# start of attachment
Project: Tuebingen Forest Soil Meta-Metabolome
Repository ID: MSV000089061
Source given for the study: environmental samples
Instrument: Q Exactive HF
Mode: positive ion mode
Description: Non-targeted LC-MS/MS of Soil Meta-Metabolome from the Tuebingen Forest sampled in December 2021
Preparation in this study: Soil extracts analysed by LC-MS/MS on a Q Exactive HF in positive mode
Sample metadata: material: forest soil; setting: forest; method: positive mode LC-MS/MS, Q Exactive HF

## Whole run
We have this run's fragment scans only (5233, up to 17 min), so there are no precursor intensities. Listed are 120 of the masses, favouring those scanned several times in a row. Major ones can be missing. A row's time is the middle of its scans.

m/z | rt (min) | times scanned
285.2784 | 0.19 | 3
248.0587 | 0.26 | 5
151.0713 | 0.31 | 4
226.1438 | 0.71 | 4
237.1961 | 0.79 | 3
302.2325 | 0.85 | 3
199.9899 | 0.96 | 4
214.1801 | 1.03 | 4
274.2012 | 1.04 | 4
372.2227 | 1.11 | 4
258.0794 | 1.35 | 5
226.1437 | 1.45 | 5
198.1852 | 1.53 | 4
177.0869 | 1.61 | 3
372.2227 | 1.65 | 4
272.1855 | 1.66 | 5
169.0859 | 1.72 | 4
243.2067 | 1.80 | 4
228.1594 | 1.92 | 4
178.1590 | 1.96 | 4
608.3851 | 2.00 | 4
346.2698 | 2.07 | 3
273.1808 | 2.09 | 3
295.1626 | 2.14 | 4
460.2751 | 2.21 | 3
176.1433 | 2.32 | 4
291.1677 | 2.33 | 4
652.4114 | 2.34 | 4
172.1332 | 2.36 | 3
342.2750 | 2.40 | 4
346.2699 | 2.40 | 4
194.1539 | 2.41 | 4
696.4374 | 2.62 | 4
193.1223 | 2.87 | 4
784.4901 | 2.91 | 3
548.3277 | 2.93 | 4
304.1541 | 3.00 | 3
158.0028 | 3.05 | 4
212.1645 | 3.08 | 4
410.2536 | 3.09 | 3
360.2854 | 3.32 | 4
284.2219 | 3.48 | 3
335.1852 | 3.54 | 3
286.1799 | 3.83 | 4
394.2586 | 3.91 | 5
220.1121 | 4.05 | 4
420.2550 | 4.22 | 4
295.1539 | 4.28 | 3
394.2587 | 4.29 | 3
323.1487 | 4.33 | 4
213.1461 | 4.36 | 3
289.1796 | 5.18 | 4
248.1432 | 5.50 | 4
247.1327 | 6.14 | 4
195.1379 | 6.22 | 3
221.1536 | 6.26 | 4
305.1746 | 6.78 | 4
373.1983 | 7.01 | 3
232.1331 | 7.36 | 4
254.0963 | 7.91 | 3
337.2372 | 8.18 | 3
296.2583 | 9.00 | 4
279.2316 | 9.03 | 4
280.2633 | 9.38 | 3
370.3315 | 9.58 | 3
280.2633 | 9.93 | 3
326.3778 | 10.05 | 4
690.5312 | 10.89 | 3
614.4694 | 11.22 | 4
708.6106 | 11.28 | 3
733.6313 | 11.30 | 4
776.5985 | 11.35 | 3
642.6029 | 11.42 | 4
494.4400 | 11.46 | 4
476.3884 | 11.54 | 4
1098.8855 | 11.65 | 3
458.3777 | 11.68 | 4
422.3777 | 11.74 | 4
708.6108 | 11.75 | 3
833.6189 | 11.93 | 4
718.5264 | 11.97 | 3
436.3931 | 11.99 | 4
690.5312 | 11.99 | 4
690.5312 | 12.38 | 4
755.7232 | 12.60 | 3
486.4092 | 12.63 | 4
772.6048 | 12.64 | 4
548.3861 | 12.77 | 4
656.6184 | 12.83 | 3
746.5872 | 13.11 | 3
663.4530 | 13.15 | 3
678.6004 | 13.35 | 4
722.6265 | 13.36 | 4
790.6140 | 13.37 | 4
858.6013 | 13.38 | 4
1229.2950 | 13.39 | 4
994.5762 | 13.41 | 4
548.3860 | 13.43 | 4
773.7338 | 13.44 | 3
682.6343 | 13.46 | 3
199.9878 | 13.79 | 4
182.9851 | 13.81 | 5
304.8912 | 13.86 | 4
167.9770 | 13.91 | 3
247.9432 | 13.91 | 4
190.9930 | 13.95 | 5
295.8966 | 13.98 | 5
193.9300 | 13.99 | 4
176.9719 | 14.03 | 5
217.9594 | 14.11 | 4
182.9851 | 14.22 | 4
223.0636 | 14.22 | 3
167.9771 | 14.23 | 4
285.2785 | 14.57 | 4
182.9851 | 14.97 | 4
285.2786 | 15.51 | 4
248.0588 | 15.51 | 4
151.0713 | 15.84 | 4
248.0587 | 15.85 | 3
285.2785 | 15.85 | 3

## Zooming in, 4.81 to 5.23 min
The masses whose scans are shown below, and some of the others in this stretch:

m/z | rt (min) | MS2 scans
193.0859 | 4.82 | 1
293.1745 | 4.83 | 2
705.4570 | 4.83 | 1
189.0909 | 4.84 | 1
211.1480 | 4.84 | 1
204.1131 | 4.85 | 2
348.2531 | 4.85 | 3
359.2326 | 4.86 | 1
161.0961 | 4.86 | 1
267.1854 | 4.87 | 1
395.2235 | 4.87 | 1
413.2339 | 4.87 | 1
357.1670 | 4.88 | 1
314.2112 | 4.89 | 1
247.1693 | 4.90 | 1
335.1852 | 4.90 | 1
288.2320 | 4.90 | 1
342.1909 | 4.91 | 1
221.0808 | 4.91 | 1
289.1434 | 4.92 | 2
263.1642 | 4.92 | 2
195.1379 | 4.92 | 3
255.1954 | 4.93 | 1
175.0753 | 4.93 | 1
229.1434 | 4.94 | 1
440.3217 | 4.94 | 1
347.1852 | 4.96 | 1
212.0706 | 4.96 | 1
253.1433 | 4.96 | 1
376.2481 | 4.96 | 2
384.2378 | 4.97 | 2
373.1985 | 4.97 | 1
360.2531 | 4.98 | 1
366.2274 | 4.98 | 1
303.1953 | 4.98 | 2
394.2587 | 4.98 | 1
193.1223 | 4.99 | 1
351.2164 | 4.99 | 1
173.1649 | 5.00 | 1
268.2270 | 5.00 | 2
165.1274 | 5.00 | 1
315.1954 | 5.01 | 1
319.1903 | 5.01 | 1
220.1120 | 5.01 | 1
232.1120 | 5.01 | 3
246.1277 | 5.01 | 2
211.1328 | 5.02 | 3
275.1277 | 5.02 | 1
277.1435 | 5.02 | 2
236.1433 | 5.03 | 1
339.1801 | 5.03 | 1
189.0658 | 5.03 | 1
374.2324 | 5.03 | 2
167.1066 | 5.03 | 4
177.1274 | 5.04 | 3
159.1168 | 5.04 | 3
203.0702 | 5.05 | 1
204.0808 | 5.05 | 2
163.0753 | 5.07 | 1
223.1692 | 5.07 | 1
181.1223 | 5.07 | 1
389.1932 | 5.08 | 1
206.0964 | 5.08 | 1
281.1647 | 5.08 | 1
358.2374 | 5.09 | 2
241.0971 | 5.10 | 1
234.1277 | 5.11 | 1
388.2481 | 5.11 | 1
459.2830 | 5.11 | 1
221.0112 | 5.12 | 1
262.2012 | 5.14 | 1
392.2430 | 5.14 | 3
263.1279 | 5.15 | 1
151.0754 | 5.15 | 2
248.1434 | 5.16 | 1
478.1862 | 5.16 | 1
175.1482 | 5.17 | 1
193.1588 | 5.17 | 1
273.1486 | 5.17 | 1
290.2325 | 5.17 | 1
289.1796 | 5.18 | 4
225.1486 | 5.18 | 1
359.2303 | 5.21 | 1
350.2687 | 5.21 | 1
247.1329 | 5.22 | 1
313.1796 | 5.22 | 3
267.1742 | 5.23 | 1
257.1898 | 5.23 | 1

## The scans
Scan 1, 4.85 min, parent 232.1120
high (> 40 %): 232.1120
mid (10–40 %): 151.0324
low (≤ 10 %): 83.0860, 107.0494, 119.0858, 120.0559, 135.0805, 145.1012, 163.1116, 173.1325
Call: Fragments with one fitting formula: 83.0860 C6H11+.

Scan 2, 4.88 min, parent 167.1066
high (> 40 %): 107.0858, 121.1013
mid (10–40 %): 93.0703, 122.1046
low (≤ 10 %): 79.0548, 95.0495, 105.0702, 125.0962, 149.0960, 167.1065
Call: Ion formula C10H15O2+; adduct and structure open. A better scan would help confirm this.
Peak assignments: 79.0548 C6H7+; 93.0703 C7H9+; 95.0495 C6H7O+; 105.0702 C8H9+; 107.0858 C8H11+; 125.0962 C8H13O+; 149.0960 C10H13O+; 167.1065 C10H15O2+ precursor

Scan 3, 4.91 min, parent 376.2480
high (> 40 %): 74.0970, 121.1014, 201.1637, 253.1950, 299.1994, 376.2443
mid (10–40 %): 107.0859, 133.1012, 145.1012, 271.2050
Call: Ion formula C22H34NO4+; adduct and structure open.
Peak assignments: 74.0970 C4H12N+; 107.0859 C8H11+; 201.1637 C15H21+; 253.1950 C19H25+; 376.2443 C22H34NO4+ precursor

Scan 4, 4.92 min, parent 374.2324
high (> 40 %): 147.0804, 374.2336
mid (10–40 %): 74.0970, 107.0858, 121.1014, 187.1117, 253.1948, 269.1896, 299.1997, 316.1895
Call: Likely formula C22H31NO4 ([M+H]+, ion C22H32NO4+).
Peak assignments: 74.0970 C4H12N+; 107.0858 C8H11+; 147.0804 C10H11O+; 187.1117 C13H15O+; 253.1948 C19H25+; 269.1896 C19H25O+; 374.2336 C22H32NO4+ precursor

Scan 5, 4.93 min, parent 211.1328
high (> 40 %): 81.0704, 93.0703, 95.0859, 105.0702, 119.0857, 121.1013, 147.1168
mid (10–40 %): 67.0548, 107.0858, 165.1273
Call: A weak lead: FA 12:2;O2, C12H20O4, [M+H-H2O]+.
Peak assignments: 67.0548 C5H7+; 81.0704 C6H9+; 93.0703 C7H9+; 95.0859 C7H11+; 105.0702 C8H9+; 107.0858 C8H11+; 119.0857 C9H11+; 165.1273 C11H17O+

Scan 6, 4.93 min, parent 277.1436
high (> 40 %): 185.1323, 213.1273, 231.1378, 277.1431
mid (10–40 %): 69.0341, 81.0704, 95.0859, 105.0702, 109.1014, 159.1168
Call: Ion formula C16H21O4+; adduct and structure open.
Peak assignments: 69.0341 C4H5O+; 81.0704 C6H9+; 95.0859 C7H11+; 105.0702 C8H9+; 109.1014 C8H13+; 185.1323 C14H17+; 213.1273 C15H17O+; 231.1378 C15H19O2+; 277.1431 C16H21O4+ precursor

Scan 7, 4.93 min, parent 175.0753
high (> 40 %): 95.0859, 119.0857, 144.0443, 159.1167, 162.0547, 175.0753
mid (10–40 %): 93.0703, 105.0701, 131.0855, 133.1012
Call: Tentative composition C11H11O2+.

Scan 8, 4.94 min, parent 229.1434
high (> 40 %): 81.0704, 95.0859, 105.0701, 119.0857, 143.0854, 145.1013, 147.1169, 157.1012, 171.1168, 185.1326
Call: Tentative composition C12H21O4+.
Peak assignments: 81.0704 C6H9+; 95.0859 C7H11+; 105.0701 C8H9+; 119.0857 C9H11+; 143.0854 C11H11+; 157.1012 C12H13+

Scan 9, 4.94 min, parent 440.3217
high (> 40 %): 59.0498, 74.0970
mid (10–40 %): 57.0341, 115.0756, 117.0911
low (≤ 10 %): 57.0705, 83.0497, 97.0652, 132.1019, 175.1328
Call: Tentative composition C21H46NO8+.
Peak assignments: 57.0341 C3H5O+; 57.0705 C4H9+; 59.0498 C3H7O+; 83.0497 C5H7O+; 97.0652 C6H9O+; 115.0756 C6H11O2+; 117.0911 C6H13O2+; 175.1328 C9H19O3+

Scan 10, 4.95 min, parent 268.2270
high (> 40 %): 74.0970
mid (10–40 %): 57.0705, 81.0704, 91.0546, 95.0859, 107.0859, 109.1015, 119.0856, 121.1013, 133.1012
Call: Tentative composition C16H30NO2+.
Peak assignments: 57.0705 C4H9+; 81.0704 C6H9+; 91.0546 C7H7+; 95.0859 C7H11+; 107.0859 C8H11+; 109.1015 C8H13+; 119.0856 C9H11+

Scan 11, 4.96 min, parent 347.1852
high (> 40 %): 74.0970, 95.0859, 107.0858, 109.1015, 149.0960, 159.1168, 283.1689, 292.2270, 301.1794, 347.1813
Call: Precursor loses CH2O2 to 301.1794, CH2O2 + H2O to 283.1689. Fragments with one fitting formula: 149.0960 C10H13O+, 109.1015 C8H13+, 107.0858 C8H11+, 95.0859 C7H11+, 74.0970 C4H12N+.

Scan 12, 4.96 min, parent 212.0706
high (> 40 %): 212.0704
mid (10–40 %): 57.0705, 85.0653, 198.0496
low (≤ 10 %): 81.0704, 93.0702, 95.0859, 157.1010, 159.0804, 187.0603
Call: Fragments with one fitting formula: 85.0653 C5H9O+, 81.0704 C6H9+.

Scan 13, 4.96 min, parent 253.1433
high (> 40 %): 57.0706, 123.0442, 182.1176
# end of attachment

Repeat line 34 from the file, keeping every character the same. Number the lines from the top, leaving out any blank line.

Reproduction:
273.1808 | 2.09 | 3